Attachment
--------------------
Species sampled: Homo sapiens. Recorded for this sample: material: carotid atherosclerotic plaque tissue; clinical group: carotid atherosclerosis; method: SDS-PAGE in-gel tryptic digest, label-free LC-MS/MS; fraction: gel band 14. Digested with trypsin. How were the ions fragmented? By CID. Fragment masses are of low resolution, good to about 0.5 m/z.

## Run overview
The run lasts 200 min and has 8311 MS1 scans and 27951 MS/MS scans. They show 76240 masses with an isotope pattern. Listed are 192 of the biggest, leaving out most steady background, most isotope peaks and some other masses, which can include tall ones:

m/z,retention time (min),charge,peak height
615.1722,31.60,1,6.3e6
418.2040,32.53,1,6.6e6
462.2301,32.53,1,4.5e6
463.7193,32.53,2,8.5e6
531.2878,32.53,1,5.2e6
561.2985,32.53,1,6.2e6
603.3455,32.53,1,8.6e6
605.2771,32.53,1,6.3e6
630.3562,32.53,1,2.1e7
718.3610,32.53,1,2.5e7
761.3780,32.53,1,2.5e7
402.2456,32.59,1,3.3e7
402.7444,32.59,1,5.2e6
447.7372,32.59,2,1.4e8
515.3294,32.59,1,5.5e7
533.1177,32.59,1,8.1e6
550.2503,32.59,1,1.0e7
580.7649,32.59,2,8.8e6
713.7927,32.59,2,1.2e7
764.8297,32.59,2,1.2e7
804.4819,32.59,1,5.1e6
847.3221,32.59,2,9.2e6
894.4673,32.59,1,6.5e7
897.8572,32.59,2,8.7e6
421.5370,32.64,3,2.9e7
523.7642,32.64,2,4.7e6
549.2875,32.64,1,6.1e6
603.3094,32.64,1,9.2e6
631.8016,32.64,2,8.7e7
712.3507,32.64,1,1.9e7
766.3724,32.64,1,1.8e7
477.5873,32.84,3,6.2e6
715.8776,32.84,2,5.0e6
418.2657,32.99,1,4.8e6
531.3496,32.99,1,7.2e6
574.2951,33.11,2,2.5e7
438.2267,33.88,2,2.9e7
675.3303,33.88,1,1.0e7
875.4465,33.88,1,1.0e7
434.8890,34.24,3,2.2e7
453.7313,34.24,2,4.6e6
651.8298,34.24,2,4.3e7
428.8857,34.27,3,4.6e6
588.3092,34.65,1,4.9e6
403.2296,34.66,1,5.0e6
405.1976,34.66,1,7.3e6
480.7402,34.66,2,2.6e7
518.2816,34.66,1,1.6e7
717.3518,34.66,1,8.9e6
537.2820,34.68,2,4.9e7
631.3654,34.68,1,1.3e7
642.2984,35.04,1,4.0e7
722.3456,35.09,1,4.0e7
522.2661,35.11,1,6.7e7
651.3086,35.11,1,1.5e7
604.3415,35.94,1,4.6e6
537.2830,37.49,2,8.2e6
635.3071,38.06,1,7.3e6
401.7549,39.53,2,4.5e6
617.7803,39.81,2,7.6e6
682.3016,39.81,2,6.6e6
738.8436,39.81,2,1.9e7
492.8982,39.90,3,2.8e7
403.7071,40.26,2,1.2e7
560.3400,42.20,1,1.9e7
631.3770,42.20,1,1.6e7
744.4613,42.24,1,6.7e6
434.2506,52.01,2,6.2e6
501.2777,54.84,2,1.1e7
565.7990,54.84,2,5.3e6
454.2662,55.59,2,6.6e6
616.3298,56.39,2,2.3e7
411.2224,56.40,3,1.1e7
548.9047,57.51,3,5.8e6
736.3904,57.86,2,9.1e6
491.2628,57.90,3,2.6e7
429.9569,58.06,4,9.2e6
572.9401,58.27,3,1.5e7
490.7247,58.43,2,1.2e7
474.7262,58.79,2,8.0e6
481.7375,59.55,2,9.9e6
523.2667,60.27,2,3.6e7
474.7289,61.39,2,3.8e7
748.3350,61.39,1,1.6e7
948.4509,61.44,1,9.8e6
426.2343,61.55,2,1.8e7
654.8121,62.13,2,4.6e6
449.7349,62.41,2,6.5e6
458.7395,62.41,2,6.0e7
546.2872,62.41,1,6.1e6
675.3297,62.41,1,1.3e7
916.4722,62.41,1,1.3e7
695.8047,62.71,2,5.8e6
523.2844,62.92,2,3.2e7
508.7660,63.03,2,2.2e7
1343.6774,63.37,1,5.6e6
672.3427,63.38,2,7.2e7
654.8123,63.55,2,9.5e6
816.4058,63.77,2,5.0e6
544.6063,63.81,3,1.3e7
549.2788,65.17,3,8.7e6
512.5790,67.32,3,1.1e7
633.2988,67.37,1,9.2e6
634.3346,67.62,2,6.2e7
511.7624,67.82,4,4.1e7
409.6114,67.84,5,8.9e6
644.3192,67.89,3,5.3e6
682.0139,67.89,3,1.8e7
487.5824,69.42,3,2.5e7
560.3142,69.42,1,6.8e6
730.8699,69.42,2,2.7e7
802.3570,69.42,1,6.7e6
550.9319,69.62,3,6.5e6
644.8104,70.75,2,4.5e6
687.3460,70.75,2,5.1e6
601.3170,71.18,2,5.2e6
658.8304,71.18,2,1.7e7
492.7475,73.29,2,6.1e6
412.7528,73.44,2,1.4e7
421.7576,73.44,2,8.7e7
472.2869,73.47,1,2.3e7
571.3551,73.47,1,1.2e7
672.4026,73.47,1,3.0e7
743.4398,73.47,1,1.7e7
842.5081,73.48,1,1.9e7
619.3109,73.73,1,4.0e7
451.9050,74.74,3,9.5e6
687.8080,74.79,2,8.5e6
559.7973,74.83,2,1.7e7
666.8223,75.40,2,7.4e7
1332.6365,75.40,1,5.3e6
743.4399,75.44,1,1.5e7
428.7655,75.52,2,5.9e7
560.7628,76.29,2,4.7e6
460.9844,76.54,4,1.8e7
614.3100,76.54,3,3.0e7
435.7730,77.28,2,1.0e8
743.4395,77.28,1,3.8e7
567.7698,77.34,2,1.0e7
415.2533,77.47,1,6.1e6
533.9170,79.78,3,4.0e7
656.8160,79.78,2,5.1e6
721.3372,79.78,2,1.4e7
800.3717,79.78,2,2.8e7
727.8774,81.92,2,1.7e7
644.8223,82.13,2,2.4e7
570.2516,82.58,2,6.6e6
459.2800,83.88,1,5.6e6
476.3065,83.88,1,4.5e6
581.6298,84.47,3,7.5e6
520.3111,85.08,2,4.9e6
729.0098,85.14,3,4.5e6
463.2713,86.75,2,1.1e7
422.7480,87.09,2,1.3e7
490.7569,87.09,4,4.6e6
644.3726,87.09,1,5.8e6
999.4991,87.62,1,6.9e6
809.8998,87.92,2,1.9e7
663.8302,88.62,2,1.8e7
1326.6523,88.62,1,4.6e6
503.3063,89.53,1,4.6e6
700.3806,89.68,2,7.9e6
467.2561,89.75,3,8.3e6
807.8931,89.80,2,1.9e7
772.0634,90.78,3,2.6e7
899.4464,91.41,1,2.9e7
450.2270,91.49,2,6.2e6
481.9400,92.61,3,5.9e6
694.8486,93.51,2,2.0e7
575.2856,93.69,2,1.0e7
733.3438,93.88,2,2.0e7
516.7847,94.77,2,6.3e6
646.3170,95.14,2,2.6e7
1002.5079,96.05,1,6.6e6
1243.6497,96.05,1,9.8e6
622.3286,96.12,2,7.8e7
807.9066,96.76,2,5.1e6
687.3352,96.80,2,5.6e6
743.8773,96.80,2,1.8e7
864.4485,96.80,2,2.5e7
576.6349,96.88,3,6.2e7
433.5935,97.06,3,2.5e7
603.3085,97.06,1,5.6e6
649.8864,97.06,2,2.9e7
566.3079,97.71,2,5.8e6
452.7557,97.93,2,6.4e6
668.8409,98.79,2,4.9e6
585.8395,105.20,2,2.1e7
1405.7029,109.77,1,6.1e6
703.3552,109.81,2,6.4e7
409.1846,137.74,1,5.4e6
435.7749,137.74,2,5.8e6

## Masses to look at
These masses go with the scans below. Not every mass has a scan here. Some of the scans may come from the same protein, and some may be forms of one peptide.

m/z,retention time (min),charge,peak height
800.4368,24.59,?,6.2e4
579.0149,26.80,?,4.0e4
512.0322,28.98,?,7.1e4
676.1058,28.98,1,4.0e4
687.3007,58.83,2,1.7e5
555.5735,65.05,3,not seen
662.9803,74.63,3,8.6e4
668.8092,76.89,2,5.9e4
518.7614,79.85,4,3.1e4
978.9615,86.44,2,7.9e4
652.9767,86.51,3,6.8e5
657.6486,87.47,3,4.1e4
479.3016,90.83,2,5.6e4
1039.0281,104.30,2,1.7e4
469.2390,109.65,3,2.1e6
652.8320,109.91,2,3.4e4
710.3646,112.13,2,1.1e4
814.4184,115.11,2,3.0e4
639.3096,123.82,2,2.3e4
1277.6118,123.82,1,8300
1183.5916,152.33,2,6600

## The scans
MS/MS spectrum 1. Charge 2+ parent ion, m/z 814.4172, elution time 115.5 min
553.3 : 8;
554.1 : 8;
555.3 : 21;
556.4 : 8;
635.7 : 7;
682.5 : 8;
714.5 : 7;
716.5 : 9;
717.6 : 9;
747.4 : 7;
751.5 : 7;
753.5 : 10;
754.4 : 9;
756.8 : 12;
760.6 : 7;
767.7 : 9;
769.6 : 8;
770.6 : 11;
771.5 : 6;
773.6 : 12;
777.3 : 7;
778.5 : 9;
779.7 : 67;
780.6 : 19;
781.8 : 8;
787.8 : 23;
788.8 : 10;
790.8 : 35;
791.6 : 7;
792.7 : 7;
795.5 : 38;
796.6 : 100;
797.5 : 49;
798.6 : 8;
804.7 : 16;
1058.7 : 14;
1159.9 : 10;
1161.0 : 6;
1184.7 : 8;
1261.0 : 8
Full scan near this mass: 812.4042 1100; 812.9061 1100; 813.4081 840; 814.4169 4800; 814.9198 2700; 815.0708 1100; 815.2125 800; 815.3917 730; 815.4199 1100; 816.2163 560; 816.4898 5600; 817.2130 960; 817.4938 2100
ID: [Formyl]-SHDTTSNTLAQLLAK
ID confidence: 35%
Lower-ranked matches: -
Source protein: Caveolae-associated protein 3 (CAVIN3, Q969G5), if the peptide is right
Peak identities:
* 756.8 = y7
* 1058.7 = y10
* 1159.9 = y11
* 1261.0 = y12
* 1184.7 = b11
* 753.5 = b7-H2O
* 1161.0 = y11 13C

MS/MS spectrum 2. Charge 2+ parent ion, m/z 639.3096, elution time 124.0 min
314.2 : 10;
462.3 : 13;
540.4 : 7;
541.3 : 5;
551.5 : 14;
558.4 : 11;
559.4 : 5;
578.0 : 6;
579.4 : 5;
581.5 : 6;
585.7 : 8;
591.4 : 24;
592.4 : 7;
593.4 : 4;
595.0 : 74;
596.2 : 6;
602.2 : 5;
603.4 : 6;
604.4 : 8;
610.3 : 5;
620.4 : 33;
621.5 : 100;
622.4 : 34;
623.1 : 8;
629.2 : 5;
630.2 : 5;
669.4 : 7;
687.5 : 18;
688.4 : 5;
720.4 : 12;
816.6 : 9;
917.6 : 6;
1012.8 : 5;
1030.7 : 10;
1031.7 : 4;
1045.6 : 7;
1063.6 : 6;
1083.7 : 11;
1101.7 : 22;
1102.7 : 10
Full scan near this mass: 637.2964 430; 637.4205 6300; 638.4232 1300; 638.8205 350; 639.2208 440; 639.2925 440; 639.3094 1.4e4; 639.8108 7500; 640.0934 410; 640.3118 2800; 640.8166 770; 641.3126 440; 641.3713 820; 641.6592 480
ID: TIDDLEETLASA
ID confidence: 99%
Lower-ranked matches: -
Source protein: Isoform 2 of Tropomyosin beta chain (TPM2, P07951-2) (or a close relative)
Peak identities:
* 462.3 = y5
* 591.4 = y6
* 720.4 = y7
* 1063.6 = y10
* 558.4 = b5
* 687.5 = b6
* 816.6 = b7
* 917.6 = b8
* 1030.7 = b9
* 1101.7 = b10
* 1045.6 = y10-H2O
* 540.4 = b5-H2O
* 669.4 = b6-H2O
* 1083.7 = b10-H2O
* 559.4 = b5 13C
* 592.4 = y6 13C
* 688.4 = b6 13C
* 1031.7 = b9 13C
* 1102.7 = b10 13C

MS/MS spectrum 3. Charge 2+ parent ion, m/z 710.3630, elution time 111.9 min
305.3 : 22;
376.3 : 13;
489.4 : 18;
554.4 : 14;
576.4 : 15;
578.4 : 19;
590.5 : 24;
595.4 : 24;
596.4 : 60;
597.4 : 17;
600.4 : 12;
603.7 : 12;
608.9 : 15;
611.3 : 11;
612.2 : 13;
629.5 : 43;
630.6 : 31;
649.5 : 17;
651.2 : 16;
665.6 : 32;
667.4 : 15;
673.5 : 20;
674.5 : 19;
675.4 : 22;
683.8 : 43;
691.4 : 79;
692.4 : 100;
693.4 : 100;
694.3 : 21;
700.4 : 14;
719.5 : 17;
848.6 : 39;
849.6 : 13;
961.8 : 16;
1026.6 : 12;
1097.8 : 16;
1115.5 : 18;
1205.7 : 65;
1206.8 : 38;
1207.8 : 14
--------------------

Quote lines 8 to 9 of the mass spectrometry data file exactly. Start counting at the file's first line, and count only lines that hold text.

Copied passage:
463.7193,32.53,2,8.5e6
531.2878,32.53,1,5.2e6